Could 2013 have started with any more of a bang?
The Dow Jones Industrial Average and the S&P 500 Index just posted their best January performances since the mid-1990s. The Dow is above 14,000 for the first time since 2007. And the Wilshire 5000 — a broad index consisting of 6,700 stocks representing U.S. markets — is sitting at a new all-time high just above the 16,000 mark.
Naturally, many of us are starting to wonder when the other shoe will drop.
InvestorPlace editor Jeff Reeves points out a number of trends pointing to at least a short-term stumble, including heavy inside selling, frothy valuations and the technically overbought status of stocks across the board. There’s also the less-than-promising data on the U.S. jobs front, not to mention that nagging reminder about what happened the last time the markets reached these levels.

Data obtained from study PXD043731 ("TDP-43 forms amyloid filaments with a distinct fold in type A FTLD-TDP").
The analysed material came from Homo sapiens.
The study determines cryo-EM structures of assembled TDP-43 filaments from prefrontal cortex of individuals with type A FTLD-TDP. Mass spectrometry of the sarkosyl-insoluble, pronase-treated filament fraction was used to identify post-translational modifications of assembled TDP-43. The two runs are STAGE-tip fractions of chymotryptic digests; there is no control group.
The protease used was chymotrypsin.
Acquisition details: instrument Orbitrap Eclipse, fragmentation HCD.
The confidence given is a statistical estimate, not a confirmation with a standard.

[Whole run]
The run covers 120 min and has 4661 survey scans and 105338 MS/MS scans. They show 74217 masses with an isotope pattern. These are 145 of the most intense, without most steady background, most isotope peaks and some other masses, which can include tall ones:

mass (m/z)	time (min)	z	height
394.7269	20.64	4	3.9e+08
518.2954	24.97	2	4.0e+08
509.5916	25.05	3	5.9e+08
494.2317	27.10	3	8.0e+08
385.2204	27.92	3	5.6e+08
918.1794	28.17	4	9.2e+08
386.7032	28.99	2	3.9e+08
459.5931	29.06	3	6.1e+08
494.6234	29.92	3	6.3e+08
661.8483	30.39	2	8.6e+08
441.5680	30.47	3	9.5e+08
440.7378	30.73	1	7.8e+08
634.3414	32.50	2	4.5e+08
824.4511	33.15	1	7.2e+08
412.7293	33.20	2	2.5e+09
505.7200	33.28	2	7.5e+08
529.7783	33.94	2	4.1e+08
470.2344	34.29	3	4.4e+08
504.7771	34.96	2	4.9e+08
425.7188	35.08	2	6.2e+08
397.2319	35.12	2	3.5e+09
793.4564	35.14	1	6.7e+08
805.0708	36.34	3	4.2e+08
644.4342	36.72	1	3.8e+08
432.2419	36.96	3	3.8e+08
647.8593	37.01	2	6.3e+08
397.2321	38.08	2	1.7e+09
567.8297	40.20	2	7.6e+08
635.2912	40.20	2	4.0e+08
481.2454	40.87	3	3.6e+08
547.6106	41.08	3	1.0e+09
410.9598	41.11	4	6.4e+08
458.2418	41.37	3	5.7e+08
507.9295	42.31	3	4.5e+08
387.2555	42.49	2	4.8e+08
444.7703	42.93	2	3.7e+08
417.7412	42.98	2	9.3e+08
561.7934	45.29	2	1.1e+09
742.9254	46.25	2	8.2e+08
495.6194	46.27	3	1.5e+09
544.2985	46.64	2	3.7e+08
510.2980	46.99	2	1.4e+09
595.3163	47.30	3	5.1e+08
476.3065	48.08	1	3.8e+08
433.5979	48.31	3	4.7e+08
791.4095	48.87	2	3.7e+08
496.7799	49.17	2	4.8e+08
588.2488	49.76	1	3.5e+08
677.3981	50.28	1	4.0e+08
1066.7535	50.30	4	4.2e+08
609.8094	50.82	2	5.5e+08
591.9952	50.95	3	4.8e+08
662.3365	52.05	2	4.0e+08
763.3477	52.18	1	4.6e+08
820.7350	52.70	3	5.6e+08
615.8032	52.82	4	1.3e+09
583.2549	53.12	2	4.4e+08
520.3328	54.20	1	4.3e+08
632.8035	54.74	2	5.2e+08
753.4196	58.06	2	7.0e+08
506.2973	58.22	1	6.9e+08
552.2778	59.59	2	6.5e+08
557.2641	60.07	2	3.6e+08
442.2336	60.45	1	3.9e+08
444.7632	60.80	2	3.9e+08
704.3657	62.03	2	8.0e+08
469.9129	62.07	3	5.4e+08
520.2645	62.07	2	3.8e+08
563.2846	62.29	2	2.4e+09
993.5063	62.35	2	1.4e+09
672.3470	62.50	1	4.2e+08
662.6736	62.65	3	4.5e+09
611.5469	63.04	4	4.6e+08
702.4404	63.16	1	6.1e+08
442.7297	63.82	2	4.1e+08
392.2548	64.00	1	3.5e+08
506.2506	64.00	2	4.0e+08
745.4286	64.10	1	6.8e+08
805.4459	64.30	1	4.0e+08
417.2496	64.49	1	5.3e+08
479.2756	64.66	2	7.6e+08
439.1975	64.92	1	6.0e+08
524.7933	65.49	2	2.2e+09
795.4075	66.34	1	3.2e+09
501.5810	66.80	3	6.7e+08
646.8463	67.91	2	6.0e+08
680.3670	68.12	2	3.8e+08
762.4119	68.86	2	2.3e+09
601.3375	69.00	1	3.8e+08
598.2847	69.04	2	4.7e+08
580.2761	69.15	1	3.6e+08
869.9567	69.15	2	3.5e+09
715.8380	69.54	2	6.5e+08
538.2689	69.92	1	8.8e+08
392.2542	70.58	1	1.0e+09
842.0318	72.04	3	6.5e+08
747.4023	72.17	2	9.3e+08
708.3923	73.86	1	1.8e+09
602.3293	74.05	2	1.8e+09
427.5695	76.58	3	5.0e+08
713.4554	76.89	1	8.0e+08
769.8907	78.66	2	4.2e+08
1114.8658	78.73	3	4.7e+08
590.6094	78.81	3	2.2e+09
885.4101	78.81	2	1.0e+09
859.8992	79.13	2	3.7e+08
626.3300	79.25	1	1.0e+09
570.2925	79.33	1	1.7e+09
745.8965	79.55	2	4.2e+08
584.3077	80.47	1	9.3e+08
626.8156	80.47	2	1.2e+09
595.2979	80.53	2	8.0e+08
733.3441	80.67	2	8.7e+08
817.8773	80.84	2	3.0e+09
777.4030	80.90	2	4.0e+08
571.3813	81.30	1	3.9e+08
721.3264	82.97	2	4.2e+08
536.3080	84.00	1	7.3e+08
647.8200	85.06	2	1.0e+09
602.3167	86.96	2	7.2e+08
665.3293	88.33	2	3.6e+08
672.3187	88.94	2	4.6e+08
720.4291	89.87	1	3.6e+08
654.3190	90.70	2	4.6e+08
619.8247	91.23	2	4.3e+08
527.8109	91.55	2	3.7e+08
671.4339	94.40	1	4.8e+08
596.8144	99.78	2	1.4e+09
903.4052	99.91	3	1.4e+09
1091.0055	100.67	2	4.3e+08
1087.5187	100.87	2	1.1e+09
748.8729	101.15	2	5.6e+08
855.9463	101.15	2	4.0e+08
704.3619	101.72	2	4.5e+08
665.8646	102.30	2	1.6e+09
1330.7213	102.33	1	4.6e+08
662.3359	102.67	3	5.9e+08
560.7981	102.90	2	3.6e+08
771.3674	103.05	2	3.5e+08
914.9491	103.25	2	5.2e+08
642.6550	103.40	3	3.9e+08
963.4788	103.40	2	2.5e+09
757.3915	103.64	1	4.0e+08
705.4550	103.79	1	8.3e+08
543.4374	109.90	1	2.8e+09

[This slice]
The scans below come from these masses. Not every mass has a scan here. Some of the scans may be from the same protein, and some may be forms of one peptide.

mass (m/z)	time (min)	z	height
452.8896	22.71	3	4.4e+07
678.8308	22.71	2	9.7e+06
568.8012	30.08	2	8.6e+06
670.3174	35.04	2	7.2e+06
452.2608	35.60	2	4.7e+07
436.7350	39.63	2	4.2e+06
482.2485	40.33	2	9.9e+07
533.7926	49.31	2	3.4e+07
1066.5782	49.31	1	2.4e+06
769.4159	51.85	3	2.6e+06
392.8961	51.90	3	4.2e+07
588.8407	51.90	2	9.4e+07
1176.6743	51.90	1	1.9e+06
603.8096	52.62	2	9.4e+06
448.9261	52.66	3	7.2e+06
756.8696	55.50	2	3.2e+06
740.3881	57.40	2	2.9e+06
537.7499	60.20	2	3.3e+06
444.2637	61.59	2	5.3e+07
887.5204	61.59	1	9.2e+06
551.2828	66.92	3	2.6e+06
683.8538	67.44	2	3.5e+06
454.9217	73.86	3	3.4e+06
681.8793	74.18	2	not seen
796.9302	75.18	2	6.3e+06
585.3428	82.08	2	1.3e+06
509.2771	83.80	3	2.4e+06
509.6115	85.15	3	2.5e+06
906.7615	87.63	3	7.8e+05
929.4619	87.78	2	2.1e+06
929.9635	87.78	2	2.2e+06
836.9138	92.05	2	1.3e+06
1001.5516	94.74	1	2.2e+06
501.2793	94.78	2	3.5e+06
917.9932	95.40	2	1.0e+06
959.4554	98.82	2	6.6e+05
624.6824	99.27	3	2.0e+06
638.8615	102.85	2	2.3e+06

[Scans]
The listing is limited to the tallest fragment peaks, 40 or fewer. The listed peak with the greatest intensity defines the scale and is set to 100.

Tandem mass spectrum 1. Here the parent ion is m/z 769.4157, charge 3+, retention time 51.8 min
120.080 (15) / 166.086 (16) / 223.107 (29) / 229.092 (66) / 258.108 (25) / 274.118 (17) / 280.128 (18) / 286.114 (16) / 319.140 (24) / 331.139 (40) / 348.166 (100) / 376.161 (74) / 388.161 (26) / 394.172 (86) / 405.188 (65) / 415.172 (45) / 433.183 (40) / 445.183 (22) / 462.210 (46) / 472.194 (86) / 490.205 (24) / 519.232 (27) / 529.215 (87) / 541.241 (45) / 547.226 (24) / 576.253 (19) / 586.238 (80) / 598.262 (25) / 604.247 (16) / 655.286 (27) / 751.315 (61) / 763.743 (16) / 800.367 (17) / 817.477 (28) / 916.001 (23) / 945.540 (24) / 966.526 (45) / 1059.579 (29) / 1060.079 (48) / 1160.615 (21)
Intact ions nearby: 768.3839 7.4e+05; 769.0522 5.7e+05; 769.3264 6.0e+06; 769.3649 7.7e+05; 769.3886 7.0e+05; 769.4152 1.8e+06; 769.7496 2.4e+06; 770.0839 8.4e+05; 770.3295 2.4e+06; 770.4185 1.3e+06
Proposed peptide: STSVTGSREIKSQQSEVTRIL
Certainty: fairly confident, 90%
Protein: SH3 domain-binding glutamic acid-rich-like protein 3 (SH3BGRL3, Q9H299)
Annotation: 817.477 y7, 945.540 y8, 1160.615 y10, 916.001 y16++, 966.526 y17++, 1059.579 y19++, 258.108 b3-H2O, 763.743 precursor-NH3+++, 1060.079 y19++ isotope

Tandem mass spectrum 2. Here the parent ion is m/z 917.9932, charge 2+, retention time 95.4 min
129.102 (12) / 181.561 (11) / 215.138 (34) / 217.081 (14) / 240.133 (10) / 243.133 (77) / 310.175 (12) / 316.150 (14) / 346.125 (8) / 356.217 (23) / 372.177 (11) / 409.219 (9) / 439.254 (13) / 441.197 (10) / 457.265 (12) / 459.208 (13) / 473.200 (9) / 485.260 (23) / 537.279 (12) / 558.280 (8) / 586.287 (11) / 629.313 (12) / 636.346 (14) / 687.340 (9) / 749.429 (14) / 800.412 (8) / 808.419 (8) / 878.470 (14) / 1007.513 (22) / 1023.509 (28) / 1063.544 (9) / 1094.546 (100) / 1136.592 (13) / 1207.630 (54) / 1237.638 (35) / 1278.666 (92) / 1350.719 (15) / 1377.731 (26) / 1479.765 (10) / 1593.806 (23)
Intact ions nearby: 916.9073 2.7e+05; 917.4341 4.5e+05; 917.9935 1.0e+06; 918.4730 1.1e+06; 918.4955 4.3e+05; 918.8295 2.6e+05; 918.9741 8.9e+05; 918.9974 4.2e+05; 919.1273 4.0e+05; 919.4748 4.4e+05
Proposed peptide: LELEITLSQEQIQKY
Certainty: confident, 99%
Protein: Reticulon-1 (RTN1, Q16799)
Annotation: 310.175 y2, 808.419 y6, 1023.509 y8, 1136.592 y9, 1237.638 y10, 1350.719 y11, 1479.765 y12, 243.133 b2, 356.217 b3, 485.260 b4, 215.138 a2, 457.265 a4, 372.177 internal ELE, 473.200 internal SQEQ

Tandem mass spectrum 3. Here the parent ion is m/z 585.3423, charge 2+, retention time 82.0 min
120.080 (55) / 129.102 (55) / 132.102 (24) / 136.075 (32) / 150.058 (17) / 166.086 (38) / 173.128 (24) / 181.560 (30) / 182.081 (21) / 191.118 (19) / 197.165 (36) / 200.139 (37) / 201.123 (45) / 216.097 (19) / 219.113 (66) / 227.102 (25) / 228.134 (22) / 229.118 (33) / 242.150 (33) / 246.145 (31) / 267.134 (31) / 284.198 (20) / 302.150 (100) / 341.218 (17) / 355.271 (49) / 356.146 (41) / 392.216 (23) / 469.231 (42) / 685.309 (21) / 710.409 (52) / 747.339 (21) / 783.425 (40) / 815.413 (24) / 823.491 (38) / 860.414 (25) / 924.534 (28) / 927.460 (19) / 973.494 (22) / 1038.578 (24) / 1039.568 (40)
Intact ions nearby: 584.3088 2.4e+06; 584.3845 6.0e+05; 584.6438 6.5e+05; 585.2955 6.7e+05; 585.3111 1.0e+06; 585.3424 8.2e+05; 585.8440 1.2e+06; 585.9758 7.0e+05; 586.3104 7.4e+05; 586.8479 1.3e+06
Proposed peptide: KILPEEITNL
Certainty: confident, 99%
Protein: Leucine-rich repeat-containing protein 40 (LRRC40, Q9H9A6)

However, investors in it for the long haul can rest a little easier by making sure they have at least some exposure to rock-solid, income-producing blue chips. While they might not necessarily soar when the market goes bananas, they’re also more apt to maintain their value when the crap hits the fan. Best of all, through all that turbulence, they make sure you get yours — in the form of steady, substantial dividend payments.
If you’re looking for this kind of security, a great place to start is the veritable who’s who of American blue chips, the Dow Jones, and its top 10 dividend payers. Here’s a look at each: